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Legislators guard against frivolous COVID-19 lawsuits

Top officials promise to fast-track legislation.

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  • | 5:32 p.m. February 1, 2021
  • | 2 Free Articles Remaining!
Chris Sprowls.
Chris Sprowls.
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The 2021 Florida Legislative Session is less than a month away, and some of the leaders in both the House and the Senate have begun to set priorities. A big one: protecting businesses and nonprofits from what legislators and business-support groups call frivolous COVID-19 related lawsuits.

Lawrence McClure.
Lawrence McClure.

House Speaker Chris Sprowls, R-Palm Harbor, says he will support fast-tracked legislation on the issue. Several other states nationwide are taking  up similar legislation.  

“Florida businesses and organizations that do the right thing should not fear being drowned by massive litigation costs,” Sprowls says in a statement. “We are fast-tracking this COVID-19 liability protection bill to ensure that there is no potential for unscrupulous litigation to threaten Florida’s economic recovery. Ours is the most aggressive liability protection bill in the nation.”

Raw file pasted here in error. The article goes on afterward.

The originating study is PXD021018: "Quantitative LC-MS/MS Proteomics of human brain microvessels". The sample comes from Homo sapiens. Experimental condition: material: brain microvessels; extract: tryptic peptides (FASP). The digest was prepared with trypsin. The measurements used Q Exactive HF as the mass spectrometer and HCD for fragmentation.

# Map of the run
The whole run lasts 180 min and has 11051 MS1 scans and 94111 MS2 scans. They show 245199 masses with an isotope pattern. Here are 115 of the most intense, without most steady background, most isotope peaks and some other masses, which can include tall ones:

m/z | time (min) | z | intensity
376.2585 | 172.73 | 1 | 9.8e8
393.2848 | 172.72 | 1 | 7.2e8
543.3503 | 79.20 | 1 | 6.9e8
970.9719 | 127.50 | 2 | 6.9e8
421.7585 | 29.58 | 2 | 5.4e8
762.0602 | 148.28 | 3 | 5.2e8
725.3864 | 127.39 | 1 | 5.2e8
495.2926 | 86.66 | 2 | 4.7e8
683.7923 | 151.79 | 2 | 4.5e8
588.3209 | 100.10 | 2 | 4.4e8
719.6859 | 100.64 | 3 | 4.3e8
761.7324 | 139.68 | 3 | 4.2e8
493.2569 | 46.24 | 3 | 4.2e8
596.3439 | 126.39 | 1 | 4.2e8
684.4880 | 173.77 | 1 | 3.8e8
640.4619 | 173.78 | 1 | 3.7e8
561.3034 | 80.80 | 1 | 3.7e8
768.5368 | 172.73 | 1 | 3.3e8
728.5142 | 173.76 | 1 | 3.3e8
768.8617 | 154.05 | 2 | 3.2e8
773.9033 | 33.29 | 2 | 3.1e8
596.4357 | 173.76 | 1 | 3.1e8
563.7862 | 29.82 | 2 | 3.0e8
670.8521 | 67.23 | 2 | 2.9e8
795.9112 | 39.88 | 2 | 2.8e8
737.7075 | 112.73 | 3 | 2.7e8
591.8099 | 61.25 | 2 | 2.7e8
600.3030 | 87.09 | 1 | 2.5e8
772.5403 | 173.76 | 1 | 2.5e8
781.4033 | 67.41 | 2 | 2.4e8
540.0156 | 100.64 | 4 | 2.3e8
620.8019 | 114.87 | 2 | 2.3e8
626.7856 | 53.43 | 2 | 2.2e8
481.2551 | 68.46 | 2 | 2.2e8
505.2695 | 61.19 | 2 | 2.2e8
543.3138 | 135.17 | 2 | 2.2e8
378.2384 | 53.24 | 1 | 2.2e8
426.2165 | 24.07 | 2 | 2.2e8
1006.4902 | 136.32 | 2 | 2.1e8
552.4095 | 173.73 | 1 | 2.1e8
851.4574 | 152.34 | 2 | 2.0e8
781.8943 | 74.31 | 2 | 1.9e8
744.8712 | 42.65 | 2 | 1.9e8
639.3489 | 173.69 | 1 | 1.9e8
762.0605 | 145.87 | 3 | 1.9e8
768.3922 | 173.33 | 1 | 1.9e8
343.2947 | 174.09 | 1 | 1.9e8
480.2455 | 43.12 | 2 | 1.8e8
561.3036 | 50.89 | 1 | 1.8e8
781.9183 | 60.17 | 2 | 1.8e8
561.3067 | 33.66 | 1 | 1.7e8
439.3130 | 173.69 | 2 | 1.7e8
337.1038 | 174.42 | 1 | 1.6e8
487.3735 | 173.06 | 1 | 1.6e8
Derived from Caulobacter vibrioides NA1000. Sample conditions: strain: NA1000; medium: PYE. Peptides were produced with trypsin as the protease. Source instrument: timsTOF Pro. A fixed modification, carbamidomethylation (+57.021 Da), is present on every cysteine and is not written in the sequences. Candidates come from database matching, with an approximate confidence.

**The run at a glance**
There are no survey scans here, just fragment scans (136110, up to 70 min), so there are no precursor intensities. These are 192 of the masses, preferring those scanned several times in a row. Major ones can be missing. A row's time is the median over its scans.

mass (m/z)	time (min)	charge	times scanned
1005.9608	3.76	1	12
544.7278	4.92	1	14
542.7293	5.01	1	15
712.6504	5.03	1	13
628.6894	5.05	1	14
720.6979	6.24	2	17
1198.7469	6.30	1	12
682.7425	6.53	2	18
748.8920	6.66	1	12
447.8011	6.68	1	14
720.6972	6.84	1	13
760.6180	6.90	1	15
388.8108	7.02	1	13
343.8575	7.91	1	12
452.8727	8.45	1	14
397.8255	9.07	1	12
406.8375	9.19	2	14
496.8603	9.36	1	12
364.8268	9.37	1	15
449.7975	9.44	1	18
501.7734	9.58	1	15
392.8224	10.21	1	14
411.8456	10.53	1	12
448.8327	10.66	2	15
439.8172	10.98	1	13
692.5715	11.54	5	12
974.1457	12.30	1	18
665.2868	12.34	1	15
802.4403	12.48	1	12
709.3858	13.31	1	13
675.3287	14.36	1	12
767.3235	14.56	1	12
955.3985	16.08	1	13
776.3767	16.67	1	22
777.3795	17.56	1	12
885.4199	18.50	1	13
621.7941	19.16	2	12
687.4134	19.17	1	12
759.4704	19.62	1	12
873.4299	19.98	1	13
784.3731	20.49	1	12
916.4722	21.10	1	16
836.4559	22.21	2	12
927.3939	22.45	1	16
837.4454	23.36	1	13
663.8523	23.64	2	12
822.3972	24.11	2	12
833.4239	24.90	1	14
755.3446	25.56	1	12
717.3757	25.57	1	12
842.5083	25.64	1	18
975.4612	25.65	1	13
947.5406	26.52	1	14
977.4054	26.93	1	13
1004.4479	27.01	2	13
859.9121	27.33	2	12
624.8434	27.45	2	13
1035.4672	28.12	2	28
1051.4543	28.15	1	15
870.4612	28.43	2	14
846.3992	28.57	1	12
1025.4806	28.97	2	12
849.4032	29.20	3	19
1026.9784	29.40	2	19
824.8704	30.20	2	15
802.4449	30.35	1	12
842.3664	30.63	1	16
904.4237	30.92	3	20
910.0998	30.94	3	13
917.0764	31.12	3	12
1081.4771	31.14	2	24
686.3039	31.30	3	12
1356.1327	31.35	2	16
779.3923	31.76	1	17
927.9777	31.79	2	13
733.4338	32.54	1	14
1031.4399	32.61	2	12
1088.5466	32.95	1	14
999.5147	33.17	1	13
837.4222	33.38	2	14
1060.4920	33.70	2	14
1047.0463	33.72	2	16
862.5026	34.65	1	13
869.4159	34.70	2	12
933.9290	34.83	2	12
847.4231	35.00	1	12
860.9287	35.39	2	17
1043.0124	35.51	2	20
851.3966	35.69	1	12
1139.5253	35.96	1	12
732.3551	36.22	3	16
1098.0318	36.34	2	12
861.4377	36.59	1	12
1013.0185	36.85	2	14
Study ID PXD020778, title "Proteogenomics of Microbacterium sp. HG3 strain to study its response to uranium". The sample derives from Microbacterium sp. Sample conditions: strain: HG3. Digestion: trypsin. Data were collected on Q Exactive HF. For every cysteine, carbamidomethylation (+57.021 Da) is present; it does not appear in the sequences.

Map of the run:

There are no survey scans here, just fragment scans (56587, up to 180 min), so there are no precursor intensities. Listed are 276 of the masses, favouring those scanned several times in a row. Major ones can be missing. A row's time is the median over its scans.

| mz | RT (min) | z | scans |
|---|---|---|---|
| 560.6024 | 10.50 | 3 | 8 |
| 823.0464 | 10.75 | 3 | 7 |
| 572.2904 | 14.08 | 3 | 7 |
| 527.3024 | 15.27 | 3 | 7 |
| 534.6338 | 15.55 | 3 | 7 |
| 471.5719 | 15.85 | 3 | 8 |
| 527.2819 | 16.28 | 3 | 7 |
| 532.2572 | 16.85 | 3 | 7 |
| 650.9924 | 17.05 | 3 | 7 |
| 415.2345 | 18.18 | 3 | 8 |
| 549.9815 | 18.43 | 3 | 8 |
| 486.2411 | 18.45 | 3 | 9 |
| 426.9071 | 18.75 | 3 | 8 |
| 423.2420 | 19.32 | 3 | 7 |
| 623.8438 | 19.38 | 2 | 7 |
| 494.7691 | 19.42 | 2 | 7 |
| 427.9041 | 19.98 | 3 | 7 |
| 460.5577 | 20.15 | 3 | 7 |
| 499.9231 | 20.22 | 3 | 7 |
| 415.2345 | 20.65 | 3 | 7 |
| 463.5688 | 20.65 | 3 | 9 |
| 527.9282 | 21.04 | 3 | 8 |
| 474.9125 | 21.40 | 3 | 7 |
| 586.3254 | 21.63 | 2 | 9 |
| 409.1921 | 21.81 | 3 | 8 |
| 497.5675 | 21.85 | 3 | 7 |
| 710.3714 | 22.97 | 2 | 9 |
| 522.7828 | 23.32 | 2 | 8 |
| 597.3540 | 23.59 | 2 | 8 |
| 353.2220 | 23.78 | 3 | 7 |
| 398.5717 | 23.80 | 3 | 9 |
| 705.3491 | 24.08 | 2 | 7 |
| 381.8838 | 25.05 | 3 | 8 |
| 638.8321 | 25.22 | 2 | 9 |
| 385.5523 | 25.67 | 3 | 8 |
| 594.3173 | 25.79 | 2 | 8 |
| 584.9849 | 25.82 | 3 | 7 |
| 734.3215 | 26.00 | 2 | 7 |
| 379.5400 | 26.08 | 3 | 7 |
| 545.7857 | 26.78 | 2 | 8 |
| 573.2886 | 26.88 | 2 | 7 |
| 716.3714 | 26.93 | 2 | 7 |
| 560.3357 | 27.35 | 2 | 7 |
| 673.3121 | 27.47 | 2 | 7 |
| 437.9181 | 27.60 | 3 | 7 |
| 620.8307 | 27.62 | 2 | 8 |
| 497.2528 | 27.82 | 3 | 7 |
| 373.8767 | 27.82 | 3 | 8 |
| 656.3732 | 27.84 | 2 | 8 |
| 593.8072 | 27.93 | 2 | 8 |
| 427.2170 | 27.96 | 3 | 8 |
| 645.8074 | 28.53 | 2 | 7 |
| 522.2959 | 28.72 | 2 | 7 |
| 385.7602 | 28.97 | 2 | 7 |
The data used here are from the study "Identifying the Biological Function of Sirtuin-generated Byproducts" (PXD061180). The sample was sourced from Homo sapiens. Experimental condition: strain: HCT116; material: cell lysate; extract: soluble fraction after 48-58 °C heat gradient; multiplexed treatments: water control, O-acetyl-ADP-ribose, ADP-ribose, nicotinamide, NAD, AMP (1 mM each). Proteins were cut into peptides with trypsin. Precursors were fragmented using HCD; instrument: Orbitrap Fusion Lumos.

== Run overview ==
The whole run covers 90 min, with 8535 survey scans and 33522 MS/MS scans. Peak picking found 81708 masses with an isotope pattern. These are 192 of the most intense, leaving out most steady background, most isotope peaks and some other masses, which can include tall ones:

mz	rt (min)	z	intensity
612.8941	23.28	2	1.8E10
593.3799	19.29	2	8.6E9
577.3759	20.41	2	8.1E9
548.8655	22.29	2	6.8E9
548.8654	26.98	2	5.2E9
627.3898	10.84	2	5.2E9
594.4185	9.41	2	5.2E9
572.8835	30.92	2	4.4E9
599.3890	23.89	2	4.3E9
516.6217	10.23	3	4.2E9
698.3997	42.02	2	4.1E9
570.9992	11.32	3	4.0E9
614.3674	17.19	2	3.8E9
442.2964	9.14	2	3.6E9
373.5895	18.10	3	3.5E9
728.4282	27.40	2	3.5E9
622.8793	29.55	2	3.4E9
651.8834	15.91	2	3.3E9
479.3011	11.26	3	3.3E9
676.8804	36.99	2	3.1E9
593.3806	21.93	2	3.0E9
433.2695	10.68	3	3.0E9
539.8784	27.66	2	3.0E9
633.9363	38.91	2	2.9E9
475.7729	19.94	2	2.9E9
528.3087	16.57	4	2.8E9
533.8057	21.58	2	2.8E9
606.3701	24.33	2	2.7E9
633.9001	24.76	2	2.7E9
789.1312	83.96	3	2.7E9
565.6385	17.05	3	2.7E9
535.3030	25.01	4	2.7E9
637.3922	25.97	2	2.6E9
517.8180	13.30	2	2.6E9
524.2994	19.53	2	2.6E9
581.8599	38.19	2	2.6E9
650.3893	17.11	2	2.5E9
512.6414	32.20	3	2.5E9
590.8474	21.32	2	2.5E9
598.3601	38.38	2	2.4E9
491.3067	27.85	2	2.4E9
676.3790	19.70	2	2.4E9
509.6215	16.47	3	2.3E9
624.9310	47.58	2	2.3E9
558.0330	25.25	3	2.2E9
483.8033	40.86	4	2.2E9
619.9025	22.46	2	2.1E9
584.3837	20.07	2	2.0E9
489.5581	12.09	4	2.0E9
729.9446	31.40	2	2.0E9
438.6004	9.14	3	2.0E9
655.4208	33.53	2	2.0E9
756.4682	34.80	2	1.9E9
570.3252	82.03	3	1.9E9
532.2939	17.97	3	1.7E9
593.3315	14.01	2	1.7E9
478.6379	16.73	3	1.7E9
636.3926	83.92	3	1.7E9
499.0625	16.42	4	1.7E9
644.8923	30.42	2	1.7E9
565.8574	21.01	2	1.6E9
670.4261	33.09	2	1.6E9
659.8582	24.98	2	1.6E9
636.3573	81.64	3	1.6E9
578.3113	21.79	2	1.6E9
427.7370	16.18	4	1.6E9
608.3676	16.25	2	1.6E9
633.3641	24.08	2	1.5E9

State Rep. Lawrence McClure, R-Plant City, filed the bill (HB 7) on the issue. It offers general liability protection for Florida businesses, schools, nonprofits and religious institutions making a good-faith effort to follow established federal, state and local guidelines. The liability protections apply retroactively to any newly filed lawsuit, the release states.

Jeff Brandes.
Jeff Brandes.

“A small-restaurant owner shouldn’t have to worry about making payroll because a predatory actor seized on an opportunity to sue and settle,” McClure, a partner with Tampa-based environmental consulting firm Streamline Environmental, says in the statement. “HB 7 does what 21 other states across the country have done already, and it does it better.”

State Sen. Jeff Brandes, R-St. Petersburg, filed an identical bill to McClure’s proposed legislation. The Florida Legislative Session begins March 2.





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